Thursday, August 17, 2017

Realities: Langtang, Nepal

  • There's something about seeing a red body bag that makes things far too clearly real. This was at the start of day 2, when a helicopter went by overhead minutes into my trek, around 8:30 am when I was already weary of another long day ahead.
  • My guide finds out from other guides on their way down that a female trekker from Malaysia had died the night prior after spending the day summiting Tsergo Ri (4985 m / 16354 ft).  I met up with the Malaysian team the next day as they were descending.  As expected, they were all pretty somber.
  • At first glance at the numbers, Tsergo Ri isn't as high as where Everest Base Camp stands at (5364 m / 17600 ft).  But it is the rate of accent that factors in whether altitude sickness will hit hard and fast.
  • Looking at itineraries for Annapura Circuit/Base Camp or EBC, you'll see that groups typically will not reach EBC or ABC until day 8, with typical days that range between 300 m - 450 m elevation gain daily, meaning trekkers will get to their lodging by lunch time or shortly after, with the rest of the day off.
  • Typical Langtang trek itineraries will have you up to to 4985 m by day 4, with the first 2 days each being 1000+ m days due to lack of infrastructure, completely breaching all safe acclimatization guidelines.  Post earthquake, there's even less tea houses to choose from in terms of trying to create shorter days.  
  • I didn't have a 360 m day until day 3 and practically ran it.  It felt so easy compared to the 2 days prior.  Even though it was a higher elevation (3900 m / 12795 ft), had a leisurely lunch, had energy to journal, sat outside, took in lots of sun, it was awesome!  That was what a typical trekking day was supposed to feel like.  And it was the next day, that I too had Tsergo Ri on the schedule, which was a 1085 m gain.
  • No surprise that government sponsored earthquake recovery efforts barely exist or are indefinitely delayed in this area.  It is so much harder to get supplies to.  Stuff have to be bused a long way, then carried up by commercial porters or donkeys.  Helicopters are prohibitive.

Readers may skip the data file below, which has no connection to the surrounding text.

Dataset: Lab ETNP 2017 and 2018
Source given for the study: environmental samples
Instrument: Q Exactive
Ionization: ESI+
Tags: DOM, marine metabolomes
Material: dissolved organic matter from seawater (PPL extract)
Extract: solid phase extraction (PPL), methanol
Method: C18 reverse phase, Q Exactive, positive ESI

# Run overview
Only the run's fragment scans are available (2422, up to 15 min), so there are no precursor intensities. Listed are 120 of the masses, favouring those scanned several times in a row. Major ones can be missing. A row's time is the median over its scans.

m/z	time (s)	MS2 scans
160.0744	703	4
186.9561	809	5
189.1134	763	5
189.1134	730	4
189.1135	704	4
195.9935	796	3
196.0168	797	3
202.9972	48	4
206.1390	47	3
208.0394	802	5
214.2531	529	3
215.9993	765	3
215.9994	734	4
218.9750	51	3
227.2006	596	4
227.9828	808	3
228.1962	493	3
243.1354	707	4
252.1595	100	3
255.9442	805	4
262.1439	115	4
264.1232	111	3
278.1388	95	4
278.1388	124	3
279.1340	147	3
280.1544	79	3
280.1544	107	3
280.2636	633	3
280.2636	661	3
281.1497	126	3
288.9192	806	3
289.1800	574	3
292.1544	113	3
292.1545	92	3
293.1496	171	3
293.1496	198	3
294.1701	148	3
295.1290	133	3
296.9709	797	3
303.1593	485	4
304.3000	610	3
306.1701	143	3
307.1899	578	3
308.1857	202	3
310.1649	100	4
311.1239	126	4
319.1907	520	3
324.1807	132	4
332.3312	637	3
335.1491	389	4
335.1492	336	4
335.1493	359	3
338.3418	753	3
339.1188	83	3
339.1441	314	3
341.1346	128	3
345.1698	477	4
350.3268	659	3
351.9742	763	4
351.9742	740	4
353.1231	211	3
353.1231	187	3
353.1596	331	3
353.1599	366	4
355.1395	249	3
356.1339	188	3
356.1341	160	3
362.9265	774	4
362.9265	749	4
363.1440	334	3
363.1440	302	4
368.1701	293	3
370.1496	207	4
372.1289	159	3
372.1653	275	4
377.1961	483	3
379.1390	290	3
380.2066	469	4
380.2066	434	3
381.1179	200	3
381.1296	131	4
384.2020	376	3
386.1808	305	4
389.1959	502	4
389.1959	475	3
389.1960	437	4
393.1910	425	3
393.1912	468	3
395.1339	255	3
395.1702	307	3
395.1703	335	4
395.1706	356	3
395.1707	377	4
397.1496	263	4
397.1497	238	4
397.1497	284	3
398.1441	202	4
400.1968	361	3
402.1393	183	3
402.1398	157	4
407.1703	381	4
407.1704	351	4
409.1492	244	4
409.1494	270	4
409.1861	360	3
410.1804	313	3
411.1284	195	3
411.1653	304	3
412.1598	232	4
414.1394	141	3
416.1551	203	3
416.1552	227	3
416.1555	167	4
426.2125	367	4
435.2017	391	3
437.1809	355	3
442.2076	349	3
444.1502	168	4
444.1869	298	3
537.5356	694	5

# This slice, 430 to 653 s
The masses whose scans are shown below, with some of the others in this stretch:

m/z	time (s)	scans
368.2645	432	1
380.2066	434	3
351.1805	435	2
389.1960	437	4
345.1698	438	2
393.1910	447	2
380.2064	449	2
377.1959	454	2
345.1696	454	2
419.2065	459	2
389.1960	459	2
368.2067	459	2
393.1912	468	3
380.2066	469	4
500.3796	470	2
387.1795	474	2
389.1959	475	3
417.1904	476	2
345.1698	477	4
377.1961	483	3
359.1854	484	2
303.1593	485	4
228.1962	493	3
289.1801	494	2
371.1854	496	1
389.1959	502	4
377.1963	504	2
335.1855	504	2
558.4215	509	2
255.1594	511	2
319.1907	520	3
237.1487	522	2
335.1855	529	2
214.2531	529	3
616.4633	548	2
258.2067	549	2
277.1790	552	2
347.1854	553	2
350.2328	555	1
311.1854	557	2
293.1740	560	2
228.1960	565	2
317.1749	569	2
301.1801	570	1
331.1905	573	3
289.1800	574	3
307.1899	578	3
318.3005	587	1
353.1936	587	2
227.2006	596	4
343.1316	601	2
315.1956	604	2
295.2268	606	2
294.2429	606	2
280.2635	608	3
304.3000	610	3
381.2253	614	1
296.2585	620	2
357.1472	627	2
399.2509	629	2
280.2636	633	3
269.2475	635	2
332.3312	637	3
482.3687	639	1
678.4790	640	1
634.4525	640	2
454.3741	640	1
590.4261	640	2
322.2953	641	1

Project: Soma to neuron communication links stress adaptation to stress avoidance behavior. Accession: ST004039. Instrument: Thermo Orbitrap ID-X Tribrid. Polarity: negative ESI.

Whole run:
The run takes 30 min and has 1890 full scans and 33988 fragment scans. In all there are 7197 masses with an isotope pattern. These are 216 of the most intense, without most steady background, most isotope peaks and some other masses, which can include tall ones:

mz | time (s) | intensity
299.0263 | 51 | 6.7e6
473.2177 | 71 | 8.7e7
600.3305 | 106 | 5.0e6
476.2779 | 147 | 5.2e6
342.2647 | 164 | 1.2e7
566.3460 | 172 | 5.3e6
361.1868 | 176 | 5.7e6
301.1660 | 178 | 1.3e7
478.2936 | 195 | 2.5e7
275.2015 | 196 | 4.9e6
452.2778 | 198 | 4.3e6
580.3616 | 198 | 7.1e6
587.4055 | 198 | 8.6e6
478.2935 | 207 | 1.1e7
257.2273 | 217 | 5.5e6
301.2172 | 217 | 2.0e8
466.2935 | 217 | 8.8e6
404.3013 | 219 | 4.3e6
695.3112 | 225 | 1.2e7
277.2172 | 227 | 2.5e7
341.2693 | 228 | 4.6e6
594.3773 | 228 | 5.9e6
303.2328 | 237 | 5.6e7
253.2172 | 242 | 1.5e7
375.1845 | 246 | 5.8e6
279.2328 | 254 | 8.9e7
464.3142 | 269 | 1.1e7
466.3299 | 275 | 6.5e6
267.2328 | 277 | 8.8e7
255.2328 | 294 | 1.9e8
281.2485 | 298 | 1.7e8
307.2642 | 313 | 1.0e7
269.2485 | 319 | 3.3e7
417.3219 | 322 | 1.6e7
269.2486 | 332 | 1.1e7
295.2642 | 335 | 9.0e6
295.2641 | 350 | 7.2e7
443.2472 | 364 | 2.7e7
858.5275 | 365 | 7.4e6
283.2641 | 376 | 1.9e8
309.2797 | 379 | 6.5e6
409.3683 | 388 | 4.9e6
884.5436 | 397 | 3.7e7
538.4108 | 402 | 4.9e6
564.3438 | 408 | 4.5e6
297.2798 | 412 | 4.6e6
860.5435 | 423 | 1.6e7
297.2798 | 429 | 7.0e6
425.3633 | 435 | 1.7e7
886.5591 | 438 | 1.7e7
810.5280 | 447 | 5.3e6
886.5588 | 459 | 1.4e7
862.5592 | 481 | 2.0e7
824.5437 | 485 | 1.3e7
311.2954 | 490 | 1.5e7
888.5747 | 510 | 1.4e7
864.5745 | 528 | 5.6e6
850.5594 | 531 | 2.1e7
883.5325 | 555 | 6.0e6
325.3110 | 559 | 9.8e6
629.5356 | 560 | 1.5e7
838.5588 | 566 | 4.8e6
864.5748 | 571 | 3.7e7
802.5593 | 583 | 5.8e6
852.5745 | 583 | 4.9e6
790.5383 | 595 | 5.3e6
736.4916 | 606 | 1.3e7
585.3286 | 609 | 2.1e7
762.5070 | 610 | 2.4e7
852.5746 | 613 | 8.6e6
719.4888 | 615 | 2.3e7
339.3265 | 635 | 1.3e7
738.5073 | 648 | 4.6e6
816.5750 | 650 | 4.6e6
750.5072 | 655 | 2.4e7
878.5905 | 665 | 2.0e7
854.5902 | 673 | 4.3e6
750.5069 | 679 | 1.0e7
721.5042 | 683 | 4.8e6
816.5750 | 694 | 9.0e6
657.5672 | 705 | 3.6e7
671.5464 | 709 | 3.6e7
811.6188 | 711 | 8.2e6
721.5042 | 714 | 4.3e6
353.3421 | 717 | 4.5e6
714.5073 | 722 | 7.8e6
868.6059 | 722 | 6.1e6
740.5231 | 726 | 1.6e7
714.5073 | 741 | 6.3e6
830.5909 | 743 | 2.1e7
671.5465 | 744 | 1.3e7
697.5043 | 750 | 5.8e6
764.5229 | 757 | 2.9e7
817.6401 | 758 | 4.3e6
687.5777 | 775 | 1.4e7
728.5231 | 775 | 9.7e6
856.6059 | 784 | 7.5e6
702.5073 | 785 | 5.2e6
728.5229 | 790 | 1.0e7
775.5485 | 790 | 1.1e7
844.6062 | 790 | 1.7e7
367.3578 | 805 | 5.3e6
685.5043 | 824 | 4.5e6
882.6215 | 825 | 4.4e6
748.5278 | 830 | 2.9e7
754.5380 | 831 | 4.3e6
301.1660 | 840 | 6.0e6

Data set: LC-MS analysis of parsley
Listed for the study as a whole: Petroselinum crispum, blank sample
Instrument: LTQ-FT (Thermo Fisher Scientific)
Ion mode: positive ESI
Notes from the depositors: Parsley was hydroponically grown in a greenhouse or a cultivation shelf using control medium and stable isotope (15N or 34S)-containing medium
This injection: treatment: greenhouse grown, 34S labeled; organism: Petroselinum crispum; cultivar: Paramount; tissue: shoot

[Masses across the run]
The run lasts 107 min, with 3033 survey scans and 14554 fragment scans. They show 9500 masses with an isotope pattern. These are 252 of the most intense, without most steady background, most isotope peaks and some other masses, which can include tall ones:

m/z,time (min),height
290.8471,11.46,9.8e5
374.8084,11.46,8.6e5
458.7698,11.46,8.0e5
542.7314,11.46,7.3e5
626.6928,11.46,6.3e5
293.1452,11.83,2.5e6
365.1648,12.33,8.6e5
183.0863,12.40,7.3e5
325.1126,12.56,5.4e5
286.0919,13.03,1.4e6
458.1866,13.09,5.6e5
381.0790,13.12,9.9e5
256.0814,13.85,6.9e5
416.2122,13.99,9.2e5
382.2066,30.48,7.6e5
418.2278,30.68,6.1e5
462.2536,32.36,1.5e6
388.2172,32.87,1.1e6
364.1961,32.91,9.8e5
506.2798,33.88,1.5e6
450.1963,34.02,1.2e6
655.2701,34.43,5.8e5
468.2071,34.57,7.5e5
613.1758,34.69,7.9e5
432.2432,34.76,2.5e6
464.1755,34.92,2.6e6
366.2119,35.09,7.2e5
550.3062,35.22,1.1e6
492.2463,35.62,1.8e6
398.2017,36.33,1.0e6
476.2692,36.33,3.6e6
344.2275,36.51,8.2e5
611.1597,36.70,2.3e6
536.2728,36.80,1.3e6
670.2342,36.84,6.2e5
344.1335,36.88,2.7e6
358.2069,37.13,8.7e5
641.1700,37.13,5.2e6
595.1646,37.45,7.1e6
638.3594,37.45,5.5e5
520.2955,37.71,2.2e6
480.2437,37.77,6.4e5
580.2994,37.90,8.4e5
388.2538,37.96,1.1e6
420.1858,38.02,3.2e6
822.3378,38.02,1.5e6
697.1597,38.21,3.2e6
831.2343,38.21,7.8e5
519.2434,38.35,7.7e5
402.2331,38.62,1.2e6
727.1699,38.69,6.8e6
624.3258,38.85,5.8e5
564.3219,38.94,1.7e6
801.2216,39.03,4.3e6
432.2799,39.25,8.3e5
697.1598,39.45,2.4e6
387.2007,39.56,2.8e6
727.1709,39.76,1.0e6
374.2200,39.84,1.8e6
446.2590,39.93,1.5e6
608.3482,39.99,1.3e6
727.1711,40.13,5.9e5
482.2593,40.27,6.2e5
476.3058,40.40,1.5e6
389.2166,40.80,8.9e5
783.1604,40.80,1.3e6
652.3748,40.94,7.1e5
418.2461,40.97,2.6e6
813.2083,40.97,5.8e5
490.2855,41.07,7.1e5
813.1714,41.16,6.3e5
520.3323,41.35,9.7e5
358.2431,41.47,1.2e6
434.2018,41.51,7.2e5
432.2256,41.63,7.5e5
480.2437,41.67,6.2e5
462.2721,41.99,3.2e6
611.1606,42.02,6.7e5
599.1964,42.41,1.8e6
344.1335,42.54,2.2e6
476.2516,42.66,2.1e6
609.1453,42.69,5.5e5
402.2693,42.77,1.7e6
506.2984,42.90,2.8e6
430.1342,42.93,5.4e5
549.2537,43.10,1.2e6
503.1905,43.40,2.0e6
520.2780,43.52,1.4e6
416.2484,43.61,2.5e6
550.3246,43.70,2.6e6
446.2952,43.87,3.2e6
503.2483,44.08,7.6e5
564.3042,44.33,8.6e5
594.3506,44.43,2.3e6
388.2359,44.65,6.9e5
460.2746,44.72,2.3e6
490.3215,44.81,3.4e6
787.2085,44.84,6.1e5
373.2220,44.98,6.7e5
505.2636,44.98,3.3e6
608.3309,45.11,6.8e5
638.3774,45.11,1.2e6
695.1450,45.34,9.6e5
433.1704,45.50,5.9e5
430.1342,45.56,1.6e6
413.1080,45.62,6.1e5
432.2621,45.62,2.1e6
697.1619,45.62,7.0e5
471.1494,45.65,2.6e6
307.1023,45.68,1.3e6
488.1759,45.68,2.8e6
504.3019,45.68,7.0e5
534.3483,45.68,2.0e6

• Because the big money is in the Everest and Annapurna regions, there will always be huge incentive for the government to take care of those areas first.  And they did, right away.  People in Langtang are still waiting for the 10K per family that was promised to them to help rebuild homes.    
  • I saw porters carrying six to nine 2x6s on their backs.  Some of the older commercial porters were visibly struggling.  I still feel horrible for not having anything useful to offer one gentleman who didn't look very good, who had stopped to rest.  The exhausted look on his face still haunts me.
  • Because of the above, I strongly disagree with the common belief that the Langtang region is the "easiest" of the three.  If you got into trouble, there would be no help for you in the first 2 days because of the incline and terrain.  No place for a helicopter to land.  I'm not sure how one would even be carried down.  It didn't even take an hour for me to realize that I was really out there and it was pretty easy to get hurt, die and disappear.
  • I also received an update about the family that began the trek the same morning as me.  They had their 2 children with them which I thought was pretty amazing.  Looked experienced and fit.  They left at 7:30 am, just as I was sitting down for breakfast.  I caught up to them early on and the husband wasn't looking too good.  Turned out that his family made it up the last rock scramble later that day, 3 hours after I had passed whereby the husband threw up.  
  • It was too dark and dangerous to even contemplate going back down even though that was what you were supposed to do.  If you were on a regular trail, you might be able to, but there was not much regular about day 1.  And where would they go?  It would be at least 5 - 6 hours before seeing any signs of a tea house.  And no way would I attempt it in the dark, I don't care what type of lamp they might have had.  Too easy to walk off a ledge/cliff or break a leg.  Plus they have 2 kids (who by the way were real troupers!) to consider. 
  • They really had no choice but to spend the night and decide next steps in the morning.  Altitude sickness symptoms show stronger during sleeping hours.  Was very relieved to hear he made it through that night and the family promptly descended at first light.

Photo was taken quite far away, with zoom.
I had just reached the top of a small hill when I saw them.
There are 2 commercial porters walking with between six and nine 2x6s on their backs.  
This is the site of the Langtang village landslide/avalanche, 
about 30 m worth of debris and many bodies stilled buried in the rubble and ice.
I was still 30 min away from the start of it and it took about 45 min to cross.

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